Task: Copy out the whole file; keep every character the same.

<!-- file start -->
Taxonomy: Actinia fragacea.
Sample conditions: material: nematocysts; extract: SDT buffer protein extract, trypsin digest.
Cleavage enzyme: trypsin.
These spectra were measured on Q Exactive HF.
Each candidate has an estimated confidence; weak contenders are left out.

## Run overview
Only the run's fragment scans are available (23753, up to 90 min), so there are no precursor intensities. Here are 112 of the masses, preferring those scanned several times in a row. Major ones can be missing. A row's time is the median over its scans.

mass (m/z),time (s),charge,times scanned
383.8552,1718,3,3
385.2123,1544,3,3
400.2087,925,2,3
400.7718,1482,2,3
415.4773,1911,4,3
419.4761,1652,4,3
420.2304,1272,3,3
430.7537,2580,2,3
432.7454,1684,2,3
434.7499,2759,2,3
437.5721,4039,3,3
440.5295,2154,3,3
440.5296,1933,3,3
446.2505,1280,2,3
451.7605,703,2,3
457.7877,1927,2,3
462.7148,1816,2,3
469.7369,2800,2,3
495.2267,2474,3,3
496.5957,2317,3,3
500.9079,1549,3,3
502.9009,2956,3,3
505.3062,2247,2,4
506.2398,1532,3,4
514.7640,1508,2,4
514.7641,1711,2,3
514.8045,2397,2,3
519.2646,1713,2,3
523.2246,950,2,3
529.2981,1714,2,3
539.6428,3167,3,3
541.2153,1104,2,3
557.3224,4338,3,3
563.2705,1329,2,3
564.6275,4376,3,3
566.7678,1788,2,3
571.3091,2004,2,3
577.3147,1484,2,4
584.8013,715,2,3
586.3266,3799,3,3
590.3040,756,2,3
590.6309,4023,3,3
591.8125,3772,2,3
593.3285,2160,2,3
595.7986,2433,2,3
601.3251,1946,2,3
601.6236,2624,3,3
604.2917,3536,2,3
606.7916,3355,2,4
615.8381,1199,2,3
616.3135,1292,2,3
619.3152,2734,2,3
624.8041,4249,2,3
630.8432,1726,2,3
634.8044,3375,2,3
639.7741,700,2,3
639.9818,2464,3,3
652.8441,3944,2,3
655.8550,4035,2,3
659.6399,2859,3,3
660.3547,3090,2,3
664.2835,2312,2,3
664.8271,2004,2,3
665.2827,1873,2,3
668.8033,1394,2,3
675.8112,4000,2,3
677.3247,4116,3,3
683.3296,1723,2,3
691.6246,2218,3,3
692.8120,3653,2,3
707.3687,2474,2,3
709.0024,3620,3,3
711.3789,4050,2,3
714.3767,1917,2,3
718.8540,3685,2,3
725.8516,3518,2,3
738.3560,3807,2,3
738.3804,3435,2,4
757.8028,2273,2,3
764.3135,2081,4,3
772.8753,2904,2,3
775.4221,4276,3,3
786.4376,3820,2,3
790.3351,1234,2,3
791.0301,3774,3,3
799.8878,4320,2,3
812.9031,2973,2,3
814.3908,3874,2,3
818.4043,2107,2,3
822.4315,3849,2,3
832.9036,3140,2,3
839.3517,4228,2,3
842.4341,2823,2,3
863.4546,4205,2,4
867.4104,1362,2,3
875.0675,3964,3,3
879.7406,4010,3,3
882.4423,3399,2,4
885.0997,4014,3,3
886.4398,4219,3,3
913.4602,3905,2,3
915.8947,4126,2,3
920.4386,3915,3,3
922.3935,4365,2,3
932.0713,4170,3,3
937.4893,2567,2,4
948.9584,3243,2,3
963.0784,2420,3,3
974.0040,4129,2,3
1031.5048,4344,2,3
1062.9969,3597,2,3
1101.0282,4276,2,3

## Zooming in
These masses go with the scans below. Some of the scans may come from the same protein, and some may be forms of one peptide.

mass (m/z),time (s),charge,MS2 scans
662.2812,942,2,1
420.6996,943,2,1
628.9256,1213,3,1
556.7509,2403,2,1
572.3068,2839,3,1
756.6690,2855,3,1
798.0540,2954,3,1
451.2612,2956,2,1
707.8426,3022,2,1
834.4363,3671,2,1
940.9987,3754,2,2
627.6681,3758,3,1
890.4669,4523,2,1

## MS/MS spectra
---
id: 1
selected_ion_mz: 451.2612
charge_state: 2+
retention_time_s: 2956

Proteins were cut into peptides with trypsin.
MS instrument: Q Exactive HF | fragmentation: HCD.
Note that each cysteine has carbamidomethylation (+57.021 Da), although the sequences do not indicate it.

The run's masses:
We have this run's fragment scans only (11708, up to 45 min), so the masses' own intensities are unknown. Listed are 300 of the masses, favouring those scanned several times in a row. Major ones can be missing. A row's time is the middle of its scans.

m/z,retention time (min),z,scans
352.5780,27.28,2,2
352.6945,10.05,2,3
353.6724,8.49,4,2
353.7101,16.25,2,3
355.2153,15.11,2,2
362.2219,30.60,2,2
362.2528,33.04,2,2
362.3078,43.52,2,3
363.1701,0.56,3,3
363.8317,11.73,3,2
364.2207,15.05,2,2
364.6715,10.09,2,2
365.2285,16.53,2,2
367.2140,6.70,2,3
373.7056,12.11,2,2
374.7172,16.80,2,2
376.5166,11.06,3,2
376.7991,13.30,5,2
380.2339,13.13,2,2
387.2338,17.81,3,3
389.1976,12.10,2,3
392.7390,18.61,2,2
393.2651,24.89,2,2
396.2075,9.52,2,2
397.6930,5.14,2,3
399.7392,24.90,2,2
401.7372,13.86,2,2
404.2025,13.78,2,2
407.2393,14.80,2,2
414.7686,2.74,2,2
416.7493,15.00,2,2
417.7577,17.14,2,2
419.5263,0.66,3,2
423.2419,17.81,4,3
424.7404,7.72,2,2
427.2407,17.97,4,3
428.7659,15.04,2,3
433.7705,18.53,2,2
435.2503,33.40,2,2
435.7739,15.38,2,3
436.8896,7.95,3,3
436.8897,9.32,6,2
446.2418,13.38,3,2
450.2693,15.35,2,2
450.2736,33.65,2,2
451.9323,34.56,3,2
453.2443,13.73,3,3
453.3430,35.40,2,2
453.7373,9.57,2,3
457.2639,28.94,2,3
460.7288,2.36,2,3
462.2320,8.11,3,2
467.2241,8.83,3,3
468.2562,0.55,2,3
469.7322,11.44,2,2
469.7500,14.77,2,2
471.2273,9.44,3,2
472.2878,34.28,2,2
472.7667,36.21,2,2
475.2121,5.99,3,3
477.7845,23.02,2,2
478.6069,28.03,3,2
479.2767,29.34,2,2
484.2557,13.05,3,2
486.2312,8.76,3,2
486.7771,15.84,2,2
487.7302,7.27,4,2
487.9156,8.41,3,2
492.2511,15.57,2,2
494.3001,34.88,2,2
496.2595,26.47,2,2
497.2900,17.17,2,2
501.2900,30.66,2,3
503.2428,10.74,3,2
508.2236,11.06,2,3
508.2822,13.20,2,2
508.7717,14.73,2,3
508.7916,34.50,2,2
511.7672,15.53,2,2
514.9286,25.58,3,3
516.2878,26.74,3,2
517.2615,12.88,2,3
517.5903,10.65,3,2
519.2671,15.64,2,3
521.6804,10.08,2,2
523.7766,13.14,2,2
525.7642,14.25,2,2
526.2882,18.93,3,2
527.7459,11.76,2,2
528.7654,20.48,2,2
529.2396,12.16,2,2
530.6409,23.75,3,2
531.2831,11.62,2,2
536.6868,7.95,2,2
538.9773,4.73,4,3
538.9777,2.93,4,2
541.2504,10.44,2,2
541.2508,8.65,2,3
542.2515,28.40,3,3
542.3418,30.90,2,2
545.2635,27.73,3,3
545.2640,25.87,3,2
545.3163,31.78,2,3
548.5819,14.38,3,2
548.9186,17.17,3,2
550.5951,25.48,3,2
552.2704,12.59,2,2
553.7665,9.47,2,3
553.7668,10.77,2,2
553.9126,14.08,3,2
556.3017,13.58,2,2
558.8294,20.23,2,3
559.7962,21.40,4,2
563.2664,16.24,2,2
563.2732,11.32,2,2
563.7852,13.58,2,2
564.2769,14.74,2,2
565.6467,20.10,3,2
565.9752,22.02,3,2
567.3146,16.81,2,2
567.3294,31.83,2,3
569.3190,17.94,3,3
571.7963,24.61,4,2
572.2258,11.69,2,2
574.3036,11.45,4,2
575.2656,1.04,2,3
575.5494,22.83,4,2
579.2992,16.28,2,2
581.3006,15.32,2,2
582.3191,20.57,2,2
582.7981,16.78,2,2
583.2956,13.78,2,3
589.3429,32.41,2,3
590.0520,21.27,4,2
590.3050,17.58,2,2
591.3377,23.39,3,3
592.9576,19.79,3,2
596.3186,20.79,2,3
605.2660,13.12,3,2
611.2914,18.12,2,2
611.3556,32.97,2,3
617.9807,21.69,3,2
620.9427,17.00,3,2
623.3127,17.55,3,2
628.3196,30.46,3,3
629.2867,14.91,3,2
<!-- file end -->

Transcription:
Taxonomy: Actinia fragacea.
Sample conditions: material: nematocysts; extract: SDT buffer protein extract, trypsin digest.
Cleavage enzyme: trypsin.
These spectra were measured on Q Exactive HF.
Each candidate has an estimated confidence; weak contenders are left out.

## Run overview
Only the run's fragment scans are available (23753, up to 90 min), so there are no precursor intensities. Here are 112 of the masses, preferring those scanned several times in a row. Major ones can be missing. A row's time is the median over its scans.

mass (m/z),time (s),charge,times scanned
383.8552,1718,3,3
385.2123,1544,3,3
400.2087,925,2,3
400.7718,1482,2,3
415.4773,1911,4,3
419.4761,1652,4,3
420.2304,1272,3,3
430.7537,2580,2,3
432.7454,1684,2,3
434.7499,2759,2,3
437.5721,4039,3,3
440.5295,2154,3,3
440.5296,1933,3,3
446.2505,1280,2,3
451.7605,703,2,3
457.7877,1927,2,3
462.7148,1816,2,3
469.7369,2800,2,3
495.2267,2474,3,3
496.5957,2317,3,3
500.9079,1549,3,3
502.9009,2956,3,3
505.3062,2247,2,4
506.2398,1532,3,4
514.7640,1508,2,4
514.7641,1711,2,3
514.8045,2397,2,3
519.2646,1713,2,3
523.2246,950,2,3
529.2981,1714,2,3
539.6428,3167,3,3
541.2153,1104,2,3
557.3224,4338,3,3
563.2705,1329,2,3
564.6275,4376,3,3
566.7678,1788,2,3
571.3091,2004,2,3
577.3147,1484,2,4
584.8013,715,2,3
586.3266,3799,3,3
590.3040,756,2,3
590.6309,4023,3,3
591.8125,3772,2,3
593.3285,2160,2,3
595.7986,2433,2,3
601.3251,1946,2,3
601.6236,2624,3,3
604.2917,3536,2,3
606.7916,3355,2,4
615.8381,1199,2,3
616.3135,1292,2,3
619.3152,2734,2,3
624.8041,4249,2,3
630.8432,1726,2,3
634.8044,3375,2,3
639.7741,700,2,3
639.9818,2464,3,3
652.8441,3944,2,3
655.8550,4035,2,3
659.6399,2859,3,3
660.3547,3090,2,3
664.2835,2312,2,3
664.8271,2004,2,3
665.2827,1873,2,3
668.8033,1394,2,3
675.8112,4000,2,3
677.3247,4116,3,3
683.3296,1723,2,3
691.6246,2218,3,3
692.8120,3653,2,3
707.3687,2474,2,3
709.0024,3620,3,3
711.3789,4050,2,3
714.3767,1917,2,3
718.8540,3685,2,3
725.8516,3518,2,3
738.3560,3807,2,3
738.3804,3435,2,4
757.8028,2273,2,3
764.3135,2081,4,3
772.8753,2904,2,3
775.4221,4276,3,3
786.4376,3820,2,3
790.3351,1234,2,3
791.0301,3774,3,3
799.8878,4320,2,3
812.9031,2973,2,3
814.3908,3874,2,3
818.4043,2107,2,3
822.4315,3849,2,3
832.9036,3140,2,3
839.3517,4228,2,3
842.4341,2823,2,3
863.4546,4205,2,4
867.4104,1362,2,3
875.0675,3964,3,3
879.7406,4010,3,3
882.4423,3399,2,4
885.0997,4014,3,3
886.4398,4219,3,3
913.4602,3905,2,3
915.8947,4126,2,3
920.4386,3915,3,3
922.3935,4365,2,3
932.0713,4170,3,3
937.4893,2567,2,4
948.9584,3243,2,3
963.0784,2420,3,3
974.0040,4129,2,3
1031.5048,4344,2,3
1062.9969,3597,2,3
1101.0282,4276,2,3

## Zooming in
These masses go with the scans below. Some of the scans may come from the same protein, and some may be forms of one peptide.

mass (m/z),time (s),charge,MS2 scans
662.2812,942,2,1
420.6996,943,2,1
628.9256,1213,3,1
556.7509,2403,2,1
572.3068,2839,3,1
756.6690,2855,3,1
798.0540,2954,3,1
451.2612,2956,2,1
707.8426,3022,2,1
834.4363,3671,2,1
940.9987,3754,2,2
627.6681,3758,3,1
890.4669,4523,2,1

## MS/MS spectra
---
id: 1
selected_ion_mz: 451.2612
charge_state: 2+
retention_time_s: 2956

Proteins were cut into peptides with trypsin.
MS instrument: Q Exactive HF | fragmentation: HCD.
Note that each cysteine has carbamidomethylation (+57.021 Da), although the sequences do not indicate it.

The run's masses:
We have this run's fragment scans only (11708, up to 45 min), so the masses' own intensities are unknown. Listed are 300 of the masses, favouring those scanned several times in a row. Major ones can be missing. A row's time is the middle of its scans.

m/z,retention time (min),z,scans
352.5780,27.28,2,2
352.6945,10.05,2,3
353.6724,8.49,4,2
353.7101,16.25,2,3
355.2153,15.11,2,2
362.2219,30.60,2,2
362.2528,33.04,2,2
362.3078,43.52,2,3
363.1701,0.56,3,3
363.8317,11.73,3,2
364.2207,15.05,2,2
364.6715,10.09,2,2
365.2285,16.53,2,2
367.2140,6.70,2,3
373.7056,12.11,2,2
374.7172,16.80,2,2
376.5166,11.06,3,2
376.7991,13.30,5,2
380.2339,13.13,2,2
387.2338,17.81,3,3
389.1976,12.10,2,3
392.7390,18.61,2,2
393.2651,24.89,2,2
396.2075,9.52,2,2
397.6930,5.14,2,3
399.7392,24.90,2,2
401.7372,13.86,2,2
404.2025,13.78,2,2
407.2393,14.80,2,2
414.7686,2.74,2,2
416.7493,15.00,2,2
417.7577,17.14,2,2
419.5263,0.66,3,2
423.2419,17.81,4,3
424.7404,7.72,2,2
427.2407,17.97,4,3
428.7659,15.04,2,3
433.7705,18.53,2,2
435.2503,33.40,2,2
435.7739,15.38,2,3
436.8896,7.95,3,3
436.8897,9.32,6,2
446.2418,13.38,3,2
450.2693,15.35,2,2
450.2736,33.65,2,2
451.9323,34.56,3,2
453.2443,13.73,3,3
453.3430,35.40,2,2
453.7373,9.57,2,3
457.2639,28.94,2,3
460.7288,2.36,2,3
462.2320,8.11,3,2
467.2241,8.83,3,3
468.2562,0.55,2,3
469.7322,11.44,2,2
469.7500,14.77,2,2
471.2273,9.44,3,2
472.2878,34.28,2,2
472.7667,36.21,2,2
475.2121,5.99,3,3
477.7845,23.02,2,2
478.6069,28.03,3,2
479.2767,29.34,2,2
484.2557,13.05,3,2
486.2312,8.76,3,2
486.7771,15.84,2,2
487.7302,7.27,4,2
487.9156,8.41,3,2
492.2511,15.57,2,2
494.3001,34.88,2,2
496.2595,26.47,2,2
497.2900,17.17,2,2
501.2900,30.66,2,3
503.2428,10.74,3,2
508.2236,11.06,2,3
508.2822,13.20,2,2
508.7717,14.73,2,3
508.7916,34.50,2,2
511.7672,15.53,2,2
514.9286,25.58,3,3
516.2878,26.74,3,2
517.2615,12.88,2,3
517.5903,10.65,3,2
519.2671,15.64,2,3
521.6804,10.08,2,2
523.7766,13.14,2,2
525.7642,14.25,2,2
526.2882,18.93,3,2
527.7459,11.76,2,2
528.7654,20.48,2,2
529.2396,12.16,2,2
530.6409,23.75,3,2
531.2831,11.62,2,2
536.6868,7.95,2,2
538.9773,4.73,4,3
538.9777,2.93,4,2
541.2504,10.44,2,2
541.2508,8.65,2,3
542.2515,28.40,3,3
542.3418,30.90,2,2
545.2635,27.73,3,3
545.2640,25.87,3,2
545.3163,31.78,2,3
548.5819,14.38,3,2
548.9186,17.17,3,2
550.5951,25.48,3,2
552.2704,12.59,2,2
553.7665,9.47,2,3
553.7668,10.77,2,2
553.9126,14.08,3,2
556.3017,13.58,2,2
558.8294,20.23,2,3
559.7962,21.40,4,2
563.2664,16.24,2,2
563.2732,11.32,2,2
563.7852,13.58,2,2
564.2769,14.74,2,2
565.6467,20.10,3,2
565.9752,22.02,3,2
567.3146,16.81,2,2
567.3294,31.83,2,3
569.3190,17.94,3,3
571.7963,24.61,4,2
572.2258,11.69,2,2
574.3036,11.45,4,2
575.2656,1.04,2,3
575.5494,22.83,4,2
579.2992,16.28,2,2
581.3006,15.32,2,2
582.3191,20.57,2,2
582.7981,16.78,2,2
583.2956,13.78,2,3
589.3429,32.41,2,3
590.0520,21.27,4,2
590.3050,17.58,2,2
591.3377,23.39,3,3
592.9576,19.79,3,2
596.3186,20.79,2,3
605.2660,13.12,3,2
611.2914,18.12,2,2
611.3556,32.97,2,3
617.9807,21.69,3,2
620.9427,17.00,3,2
623.3127,17.55,3,2
628.3196,30.46,3,3
629.2867,14.91,3,2